Chapter 6: Payment for Health: MediShield and Medifund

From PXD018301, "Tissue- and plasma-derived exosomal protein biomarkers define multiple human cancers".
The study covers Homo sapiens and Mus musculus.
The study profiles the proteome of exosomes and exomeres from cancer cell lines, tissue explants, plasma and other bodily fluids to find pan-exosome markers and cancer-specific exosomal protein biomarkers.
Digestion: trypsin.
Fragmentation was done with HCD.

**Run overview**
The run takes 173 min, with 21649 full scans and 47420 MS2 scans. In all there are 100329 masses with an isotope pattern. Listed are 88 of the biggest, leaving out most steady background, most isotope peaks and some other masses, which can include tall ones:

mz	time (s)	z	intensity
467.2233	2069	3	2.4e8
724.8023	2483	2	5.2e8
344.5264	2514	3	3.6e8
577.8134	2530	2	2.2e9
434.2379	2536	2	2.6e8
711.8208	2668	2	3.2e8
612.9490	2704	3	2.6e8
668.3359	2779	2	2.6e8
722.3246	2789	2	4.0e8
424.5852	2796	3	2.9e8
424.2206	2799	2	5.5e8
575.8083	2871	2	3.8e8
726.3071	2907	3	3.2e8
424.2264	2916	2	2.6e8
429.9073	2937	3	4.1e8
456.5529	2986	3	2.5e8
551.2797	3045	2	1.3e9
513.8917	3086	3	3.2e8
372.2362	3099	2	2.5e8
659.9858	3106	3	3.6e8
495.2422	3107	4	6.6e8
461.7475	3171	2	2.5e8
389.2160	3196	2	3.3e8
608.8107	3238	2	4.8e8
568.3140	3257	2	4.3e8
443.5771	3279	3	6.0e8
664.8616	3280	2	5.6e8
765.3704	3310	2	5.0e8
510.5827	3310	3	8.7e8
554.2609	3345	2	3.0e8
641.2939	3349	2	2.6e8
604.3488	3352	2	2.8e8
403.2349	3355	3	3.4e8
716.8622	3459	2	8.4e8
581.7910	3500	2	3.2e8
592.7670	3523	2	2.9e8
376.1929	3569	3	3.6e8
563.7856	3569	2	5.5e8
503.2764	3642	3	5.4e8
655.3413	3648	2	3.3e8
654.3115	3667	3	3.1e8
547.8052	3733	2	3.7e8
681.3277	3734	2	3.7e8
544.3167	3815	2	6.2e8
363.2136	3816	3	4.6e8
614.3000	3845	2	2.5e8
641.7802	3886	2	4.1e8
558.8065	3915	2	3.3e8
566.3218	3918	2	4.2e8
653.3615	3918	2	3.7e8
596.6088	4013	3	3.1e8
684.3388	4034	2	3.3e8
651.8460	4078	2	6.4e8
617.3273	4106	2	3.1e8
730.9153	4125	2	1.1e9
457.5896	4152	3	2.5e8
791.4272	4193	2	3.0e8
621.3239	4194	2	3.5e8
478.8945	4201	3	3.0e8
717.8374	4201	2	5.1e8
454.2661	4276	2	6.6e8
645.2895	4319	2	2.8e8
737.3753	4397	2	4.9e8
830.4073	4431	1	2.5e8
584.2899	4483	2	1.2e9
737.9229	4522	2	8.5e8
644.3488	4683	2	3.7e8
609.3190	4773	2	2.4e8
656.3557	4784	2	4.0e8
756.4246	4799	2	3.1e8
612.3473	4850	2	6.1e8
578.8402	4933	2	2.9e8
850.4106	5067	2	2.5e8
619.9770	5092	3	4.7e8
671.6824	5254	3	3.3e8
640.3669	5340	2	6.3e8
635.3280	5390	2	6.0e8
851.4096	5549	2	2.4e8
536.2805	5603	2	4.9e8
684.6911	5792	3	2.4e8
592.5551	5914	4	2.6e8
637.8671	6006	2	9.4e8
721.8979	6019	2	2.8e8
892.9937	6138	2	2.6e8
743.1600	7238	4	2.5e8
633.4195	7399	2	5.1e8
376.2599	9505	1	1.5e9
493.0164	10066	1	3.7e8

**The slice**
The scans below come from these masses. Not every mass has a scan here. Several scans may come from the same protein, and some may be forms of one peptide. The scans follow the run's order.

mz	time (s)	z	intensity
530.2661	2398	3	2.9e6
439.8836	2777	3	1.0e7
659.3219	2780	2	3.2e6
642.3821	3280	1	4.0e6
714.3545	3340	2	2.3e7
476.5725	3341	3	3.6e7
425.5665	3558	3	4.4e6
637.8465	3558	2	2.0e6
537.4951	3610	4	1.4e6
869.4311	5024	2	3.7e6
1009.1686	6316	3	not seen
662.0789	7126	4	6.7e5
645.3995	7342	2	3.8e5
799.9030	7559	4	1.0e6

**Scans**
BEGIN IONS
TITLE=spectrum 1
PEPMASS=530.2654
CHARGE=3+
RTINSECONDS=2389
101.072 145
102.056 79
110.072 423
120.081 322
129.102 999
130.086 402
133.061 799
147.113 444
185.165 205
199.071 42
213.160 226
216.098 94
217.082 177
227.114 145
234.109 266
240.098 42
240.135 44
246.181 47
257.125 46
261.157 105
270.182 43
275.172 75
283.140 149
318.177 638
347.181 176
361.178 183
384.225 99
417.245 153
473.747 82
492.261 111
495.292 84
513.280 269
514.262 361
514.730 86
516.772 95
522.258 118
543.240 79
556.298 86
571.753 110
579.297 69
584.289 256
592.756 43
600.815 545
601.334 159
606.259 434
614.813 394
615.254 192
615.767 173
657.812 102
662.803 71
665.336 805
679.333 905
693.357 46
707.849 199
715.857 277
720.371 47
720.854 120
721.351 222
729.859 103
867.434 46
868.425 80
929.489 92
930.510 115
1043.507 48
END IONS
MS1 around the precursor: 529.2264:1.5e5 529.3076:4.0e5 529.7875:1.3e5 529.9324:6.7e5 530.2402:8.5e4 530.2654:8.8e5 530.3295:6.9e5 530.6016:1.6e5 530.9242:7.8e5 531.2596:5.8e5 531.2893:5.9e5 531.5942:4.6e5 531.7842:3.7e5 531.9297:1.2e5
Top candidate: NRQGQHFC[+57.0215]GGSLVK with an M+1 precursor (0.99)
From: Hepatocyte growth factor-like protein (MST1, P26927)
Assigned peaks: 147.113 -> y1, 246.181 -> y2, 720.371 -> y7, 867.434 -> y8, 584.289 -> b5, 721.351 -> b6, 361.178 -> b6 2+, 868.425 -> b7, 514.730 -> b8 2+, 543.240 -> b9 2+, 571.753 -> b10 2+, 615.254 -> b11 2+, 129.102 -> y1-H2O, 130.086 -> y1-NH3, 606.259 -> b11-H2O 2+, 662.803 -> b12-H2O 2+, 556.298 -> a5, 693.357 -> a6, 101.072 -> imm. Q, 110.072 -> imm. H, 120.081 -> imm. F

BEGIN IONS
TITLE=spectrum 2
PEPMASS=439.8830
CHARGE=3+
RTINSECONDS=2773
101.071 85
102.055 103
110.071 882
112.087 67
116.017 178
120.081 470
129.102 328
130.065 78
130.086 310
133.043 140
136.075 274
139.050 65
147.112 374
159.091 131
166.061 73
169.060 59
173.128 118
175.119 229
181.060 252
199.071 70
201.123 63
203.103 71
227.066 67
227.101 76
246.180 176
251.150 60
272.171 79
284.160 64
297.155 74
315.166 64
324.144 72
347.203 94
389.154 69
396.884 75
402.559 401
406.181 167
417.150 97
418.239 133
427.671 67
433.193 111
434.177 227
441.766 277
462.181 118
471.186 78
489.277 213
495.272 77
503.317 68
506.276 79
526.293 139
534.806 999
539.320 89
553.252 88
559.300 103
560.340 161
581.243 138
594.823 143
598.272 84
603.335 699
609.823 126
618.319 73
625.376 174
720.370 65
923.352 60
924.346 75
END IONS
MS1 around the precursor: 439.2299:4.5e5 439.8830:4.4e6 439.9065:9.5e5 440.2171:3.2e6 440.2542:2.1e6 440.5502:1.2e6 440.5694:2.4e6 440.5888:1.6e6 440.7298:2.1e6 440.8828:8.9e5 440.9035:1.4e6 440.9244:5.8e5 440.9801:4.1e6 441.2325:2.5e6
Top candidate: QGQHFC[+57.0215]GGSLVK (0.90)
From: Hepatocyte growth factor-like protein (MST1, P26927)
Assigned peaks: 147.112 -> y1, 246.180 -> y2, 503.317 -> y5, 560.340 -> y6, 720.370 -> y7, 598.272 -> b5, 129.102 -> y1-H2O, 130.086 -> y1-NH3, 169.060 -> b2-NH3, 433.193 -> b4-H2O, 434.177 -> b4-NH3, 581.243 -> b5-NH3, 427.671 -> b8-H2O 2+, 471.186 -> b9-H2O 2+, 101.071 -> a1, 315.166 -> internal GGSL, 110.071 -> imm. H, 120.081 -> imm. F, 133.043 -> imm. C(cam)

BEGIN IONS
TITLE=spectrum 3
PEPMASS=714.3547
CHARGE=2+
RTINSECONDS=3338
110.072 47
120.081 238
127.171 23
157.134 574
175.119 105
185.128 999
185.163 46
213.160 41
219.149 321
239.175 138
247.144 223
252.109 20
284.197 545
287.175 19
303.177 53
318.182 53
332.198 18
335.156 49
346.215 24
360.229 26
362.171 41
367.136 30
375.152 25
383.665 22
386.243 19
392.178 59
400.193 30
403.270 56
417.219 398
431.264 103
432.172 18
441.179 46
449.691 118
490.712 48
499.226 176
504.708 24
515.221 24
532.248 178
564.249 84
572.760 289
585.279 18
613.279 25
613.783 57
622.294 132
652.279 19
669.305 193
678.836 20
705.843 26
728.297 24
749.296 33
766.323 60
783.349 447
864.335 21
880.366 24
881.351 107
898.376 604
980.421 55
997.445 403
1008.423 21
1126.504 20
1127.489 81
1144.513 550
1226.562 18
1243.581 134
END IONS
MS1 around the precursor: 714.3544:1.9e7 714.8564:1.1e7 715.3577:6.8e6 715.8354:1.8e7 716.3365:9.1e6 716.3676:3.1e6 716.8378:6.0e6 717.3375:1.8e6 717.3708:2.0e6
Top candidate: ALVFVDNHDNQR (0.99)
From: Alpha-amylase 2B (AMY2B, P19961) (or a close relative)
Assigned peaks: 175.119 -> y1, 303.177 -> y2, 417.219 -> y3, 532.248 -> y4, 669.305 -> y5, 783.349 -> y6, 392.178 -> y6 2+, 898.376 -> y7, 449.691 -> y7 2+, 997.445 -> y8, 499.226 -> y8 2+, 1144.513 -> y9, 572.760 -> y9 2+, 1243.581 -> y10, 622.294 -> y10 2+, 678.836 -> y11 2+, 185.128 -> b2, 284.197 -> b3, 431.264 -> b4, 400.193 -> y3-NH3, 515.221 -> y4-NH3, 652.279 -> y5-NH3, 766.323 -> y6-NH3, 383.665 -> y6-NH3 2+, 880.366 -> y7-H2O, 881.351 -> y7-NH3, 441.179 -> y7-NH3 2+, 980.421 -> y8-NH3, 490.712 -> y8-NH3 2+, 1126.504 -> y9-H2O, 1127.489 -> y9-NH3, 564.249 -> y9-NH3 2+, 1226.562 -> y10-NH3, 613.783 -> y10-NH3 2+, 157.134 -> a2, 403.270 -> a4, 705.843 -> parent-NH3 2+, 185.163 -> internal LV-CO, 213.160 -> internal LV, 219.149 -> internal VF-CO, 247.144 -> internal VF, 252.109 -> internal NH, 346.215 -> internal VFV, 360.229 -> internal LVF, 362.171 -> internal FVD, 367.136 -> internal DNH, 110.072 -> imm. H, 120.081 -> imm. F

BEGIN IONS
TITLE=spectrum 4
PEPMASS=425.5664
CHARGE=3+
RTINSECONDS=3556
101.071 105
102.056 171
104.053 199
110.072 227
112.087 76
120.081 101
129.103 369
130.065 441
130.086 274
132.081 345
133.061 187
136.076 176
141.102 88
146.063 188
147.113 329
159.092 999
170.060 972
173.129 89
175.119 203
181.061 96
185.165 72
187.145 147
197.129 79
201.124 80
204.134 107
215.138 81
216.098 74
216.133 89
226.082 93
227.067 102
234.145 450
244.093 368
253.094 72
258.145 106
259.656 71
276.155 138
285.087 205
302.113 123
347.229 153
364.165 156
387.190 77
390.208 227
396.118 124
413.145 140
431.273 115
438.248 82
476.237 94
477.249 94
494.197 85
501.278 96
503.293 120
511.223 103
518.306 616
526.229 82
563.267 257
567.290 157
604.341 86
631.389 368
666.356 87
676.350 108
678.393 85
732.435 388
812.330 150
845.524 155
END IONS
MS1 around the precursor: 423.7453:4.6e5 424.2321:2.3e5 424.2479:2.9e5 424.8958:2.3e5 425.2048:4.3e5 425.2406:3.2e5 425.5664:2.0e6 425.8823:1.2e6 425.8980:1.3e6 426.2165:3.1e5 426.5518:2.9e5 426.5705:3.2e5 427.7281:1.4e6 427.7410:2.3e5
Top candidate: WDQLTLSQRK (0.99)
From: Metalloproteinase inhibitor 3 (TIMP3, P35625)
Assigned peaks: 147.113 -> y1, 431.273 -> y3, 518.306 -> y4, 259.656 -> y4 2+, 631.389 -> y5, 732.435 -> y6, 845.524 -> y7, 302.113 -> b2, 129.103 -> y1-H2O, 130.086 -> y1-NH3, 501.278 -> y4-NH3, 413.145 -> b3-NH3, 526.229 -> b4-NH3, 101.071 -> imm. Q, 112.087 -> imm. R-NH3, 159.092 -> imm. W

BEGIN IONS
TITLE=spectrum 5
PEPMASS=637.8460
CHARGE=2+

The previous chapter was about compulsory saving. The present chapter is about risk-pooling and discretionary relief. Section 1, MediShield, shows how health-specific savings can be invested voluntarily in medical insurance. Section 2, Medifund, reasserts that there is a public-sector safety net when savings dry up and the family is not enough. Section 3 returns from the parts to the whole. Examining the ‘Three Ms’ as a unified system, it lists the economic and social preconditions that make the Singapore system work. It asks if the tripartite attack is uniquely tied to Singaporean conditions or if, like the rubber tree, it can be transplanted elsewhere and flourish. A failure to copy international best practice means shortfall and neglect. Unthinking mimicry, however, is just as bad. The chapter ends with the template. Section 4 lists the criteria by which a good health care system can be evaluated. It says that the mix of savings, insurance and relief in Singapore can usefully be assessed in terms of that check-list as well as in the context of the five goals that the system has explicitly set itself. 6.1 MEDISHIELD Medisave may be enough for the hospitalisation of the median patient. The balances are not, however, adequate for the extraordinary cases where the patient falls victim to a high-ticket calamity such as a motorway pile-up or a chronic complaint such as renal failure. A heart patient in 2006 whose treatment was costed ex ante at S$15,225 ended up with a bill for S...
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